However, the scheme was delayed repeatedly, with the relevant provisions of the Finance Bill being removed ahead of last year’s snap general election to ensure its safe passage through Parliament before voters headed to the polls.

Initial plans to introduce MTD for VAT on a mandatory basis in April of this year were ultimately pushed back to April 2019 and it is not yet known when MTD will become mandatory for other taxes.

HMRC has now opened up a limited test of MTD for Income Tax to all self-employed individuals and it is expected that the trial will be opened to all unincorporated landlords as well at some point this month.

However, with software providers concentrating their efforts on preparing for the start of MTD for VAT next year, there are currently just two packages supporting MTD for Income Tax, something that is likely to put off many self-employed individuals in the short term.

Link: MTD income tax pilot revealed

Late payments in the spotlight after Carillion collapse

Small businesses in the UK have long been scourged by late payments, but the problem was brought into sharp focus earlier this year following the collapse of construction giant, Carillion, emphasising the importance of careful credit control.

According to the Federation of Small Businesses (FSB), some suppliers were waiting as long as 120 days to receive payment from Carillion.

FSB National Chairman, Mike Cherry, said: “It is vital that Carillion’s small business suppliers are paid what they are owed, or some of those firms could themselves be put in jeopardy, putting even more jobs at risk besides those of Carillion’s own employees.

“These unpaid bills may well go back several months. I wrote to Carillion back in July last year to express concern after hearing from FSB members that the company was making small suppliers wait 120 days to be paid.

“Sadly these kinds of poor payment practices are all too common among some big corporates. Perhaps if they weren’t it would be easier to spot the warning signs of a huge company in financial trouble.”

With similar practices at other large corporates continuing to create problems for SME suppliers, the Chancellor announced a consultation into the problem as part of his Spring Statement.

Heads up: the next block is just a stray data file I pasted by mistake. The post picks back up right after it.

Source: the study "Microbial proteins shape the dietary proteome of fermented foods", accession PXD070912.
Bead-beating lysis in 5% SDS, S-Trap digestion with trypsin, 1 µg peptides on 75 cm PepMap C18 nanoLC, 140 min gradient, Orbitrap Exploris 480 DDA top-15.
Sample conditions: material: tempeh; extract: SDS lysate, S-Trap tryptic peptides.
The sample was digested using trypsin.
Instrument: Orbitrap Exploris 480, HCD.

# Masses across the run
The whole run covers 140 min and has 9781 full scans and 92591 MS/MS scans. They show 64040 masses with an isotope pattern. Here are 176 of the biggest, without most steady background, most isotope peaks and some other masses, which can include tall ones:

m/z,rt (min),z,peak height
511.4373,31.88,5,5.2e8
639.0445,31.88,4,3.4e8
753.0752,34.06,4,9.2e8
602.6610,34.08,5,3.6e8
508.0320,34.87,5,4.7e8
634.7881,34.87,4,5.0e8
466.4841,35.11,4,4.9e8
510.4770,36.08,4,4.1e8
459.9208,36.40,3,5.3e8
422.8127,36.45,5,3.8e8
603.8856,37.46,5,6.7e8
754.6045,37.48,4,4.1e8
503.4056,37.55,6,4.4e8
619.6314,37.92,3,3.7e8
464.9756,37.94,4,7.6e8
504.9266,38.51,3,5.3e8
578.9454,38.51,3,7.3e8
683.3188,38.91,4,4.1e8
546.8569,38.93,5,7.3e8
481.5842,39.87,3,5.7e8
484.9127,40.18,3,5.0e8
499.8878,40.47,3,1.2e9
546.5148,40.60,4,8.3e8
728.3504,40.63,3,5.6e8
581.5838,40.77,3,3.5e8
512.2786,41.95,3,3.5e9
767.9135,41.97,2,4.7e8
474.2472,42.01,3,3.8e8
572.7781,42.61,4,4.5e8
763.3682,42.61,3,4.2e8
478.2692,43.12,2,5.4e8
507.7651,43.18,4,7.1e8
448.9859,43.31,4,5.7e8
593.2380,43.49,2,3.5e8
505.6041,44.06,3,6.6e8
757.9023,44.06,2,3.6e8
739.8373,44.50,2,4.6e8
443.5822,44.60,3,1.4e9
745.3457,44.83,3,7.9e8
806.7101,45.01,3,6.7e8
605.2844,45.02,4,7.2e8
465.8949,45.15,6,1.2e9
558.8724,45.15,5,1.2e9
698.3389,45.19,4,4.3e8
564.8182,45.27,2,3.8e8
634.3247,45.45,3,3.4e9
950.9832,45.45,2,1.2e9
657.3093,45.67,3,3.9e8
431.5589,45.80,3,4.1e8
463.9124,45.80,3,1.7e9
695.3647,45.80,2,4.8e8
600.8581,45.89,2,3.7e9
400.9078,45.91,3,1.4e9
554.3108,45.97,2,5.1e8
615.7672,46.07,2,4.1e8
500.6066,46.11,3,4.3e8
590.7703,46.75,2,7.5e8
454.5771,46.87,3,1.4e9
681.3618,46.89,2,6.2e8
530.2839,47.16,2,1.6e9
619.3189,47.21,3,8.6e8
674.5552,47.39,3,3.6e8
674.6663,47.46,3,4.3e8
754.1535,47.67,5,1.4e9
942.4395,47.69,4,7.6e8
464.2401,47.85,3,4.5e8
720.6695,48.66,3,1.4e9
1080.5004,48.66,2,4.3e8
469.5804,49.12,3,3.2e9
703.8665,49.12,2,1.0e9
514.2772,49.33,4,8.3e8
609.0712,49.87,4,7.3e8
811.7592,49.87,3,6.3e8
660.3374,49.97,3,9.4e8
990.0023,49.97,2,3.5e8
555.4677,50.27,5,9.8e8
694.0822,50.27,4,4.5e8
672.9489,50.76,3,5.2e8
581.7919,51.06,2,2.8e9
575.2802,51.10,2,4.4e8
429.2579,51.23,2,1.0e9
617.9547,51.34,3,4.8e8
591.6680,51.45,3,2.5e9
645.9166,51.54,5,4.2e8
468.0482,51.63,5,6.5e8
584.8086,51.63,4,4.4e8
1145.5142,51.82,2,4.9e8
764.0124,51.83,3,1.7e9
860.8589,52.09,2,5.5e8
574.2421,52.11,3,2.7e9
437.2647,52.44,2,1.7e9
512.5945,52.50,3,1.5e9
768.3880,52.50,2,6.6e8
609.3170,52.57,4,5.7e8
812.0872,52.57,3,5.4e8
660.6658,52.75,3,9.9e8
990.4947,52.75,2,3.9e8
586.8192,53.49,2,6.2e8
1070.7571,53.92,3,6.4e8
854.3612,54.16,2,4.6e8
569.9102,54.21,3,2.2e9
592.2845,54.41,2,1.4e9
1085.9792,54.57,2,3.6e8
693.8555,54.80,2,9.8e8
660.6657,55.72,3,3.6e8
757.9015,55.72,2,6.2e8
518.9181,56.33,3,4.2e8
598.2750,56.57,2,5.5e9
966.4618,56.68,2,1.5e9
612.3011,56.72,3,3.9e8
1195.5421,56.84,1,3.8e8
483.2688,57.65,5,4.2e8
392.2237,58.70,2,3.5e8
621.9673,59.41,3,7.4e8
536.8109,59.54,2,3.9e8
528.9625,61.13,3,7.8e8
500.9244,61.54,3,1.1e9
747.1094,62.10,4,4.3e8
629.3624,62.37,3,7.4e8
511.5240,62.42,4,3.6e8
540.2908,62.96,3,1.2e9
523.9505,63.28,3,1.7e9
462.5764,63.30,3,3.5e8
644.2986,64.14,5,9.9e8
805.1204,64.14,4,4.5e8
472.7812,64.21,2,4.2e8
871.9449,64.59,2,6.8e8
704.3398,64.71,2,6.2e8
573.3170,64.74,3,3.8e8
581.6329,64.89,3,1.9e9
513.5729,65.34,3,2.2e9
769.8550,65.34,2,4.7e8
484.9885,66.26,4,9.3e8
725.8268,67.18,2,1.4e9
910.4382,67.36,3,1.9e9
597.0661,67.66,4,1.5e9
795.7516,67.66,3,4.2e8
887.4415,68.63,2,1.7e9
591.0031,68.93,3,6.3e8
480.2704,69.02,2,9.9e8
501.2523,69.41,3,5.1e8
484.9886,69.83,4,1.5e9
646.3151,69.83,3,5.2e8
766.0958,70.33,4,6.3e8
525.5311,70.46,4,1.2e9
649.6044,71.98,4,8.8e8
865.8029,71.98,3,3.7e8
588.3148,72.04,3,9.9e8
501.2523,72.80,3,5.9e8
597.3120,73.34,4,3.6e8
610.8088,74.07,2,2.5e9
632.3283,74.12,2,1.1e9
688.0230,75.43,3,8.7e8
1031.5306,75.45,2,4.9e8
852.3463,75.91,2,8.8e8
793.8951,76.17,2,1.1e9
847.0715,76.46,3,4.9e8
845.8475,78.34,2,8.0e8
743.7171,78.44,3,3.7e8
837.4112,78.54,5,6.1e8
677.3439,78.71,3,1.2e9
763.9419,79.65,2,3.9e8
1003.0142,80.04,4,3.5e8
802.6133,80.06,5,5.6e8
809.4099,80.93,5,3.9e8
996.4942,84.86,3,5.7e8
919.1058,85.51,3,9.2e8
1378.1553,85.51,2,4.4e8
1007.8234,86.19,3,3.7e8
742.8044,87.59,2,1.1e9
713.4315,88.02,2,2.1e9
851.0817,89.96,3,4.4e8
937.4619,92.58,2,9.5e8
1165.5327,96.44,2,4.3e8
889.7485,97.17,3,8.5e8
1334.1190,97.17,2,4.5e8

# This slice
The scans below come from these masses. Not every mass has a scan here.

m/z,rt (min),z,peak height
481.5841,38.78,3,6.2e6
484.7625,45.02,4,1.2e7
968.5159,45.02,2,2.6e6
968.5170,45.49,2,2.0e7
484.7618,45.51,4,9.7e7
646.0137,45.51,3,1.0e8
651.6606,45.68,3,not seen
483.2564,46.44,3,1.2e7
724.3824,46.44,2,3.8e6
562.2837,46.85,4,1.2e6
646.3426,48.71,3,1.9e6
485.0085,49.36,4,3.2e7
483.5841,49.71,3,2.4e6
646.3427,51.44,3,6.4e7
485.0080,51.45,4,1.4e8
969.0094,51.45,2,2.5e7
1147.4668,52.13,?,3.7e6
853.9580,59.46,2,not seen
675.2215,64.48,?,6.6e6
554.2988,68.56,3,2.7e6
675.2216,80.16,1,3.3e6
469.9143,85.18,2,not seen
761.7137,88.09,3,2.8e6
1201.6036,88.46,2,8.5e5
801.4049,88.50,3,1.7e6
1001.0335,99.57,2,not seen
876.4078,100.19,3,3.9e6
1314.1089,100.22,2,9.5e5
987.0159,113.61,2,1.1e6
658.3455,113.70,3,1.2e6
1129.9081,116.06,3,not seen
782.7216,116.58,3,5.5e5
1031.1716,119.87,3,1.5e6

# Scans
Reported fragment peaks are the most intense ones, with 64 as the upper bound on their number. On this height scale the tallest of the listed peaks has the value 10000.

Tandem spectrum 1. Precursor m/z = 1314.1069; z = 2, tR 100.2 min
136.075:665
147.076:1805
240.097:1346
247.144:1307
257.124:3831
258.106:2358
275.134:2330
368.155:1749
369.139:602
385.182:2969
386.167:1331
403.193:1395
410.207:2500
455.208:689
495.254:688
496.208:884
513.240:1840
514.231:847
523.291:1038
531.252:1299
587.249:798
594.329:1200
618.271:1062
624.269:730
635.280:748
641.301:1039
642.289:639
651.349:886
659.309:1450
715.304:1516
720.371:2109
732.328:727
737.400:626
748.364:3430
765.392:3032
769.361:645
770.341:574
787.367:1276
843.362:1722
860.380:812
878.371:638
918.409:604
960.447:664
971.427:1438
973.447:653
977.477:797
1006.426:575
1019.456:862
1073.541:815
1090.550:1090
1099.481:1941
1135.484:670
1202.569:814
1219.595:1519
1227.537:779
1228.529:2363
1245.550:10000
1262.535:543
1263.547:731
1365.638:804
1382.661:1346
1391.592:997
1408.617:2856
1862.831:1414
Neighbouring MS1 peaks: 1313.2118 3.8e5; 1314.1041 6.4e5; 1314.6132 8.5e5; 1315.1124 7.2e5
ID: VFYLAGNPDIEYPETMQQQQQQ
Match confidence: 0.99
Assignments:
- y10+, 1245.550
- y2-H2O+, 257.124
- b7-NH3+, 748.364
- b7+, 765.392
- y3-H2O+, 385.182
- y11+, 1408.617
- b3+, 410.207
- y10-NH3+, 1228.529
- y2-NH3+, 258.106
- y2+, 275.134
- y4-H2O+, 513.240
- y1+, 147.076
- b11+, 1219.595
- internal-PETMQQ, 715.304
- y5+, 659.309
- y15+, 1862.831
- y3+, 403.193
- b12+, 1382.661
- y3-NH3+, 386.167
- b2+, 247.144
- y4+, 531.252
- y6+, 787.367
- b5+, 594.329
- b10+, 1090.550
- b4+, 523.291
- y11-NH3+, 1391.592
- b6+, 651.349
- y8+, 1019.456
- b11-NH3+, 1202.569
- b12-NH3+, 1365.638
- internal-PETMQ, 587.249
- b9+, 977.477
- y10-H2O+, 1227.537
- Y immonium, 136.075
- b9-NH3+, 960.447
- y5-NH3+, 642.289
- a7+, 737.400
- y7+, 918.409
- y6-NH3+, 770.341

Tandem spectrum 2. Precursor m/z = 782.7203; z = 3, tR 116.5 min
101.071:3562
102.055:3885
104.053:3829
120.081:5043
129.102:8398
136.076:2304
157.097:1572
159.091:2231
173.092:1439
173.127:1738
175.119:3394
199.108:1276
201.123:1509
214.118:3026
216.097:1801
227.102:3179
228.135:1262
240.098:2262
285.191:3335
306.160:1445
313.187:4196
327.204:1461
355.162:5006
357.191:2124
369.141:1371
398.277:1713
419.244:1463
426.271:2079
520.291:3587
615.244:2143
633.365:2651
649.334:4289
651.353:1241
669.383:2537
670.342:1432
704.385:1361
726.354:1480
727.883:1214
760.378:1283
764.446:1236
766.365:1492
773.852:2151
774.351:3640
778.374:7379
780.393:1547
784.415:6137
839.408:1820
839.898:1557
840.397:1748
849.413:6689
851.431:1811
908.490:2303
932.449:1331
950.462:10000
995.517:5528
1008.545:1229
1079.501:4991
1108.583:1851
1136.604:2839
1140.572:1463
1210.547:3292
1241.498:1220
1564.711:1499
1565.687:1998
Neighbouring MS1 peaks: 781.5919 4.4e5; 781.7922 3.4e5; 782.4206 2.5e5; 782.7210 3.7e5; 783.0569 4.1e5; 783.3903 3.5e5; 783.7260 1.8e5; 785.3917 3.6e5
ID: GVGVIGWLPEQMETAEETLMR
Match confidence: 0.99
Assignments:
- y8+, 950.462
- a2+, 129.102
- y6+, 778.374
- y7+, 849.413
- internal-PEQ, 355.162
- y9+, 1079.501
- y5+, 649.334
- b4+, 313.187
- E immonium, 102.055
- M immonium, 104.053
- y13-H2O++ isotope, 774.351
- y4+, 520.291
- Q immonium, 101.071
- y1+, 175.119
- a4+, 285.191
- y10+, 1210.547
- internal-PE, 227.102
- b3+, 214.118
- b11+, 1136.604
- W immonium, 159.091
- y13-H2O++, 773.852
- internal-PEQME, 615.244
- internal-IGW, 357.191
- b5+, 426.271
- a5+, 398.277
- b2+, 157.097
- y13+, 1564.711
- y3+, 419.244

FSB research has found that 30 per cent of payments to small businesses are late, with late payments costing the UK economy £2.5 billion annually.

Link: UK Government to consult of late payments to SMEs

Millions of people have not checked their online tax accounts for errors

Millions of people from across the UK could be paying more tax than they need to, it has emerged, after figures from HM Revenue & Customs (HMRC) showed that more than 15 million individuals have not checked their Personal Tax Accounts.

The figure means that less than half of taxpayers have accessed their accounts, risking errors in the amount they pay.

Personal Tax Accounts were introduced by the Revenue in 2015 and include details of income, state pension records and National Insurance contributions.

They were intended to make taxpayers responsible for ensuring they are on the correct tax code.

Personal Tax Accounts can be accessed at gov.uk/personal-tax-account. Registration requires your name, an email address and a password. This will generate a 12-digit Government Gateway ID which will be needed in future when you log in.

You will also need to enter a phone number to generate a separate access code, which will be sent by text or automated call.

To access your account, you will be asked to enter information from a passport, payslip or P60 as well as to answer some security questions.

Under the income section, you will find information on your tax code, including deductions made by HMRC.

It is worth checking your Personal Tax Account as soon as possible. Figures show that 6.7 million people paid the wrong amount of tax last year because their tax code was wrong.

Link: Is your online tax account riddled with mistakes?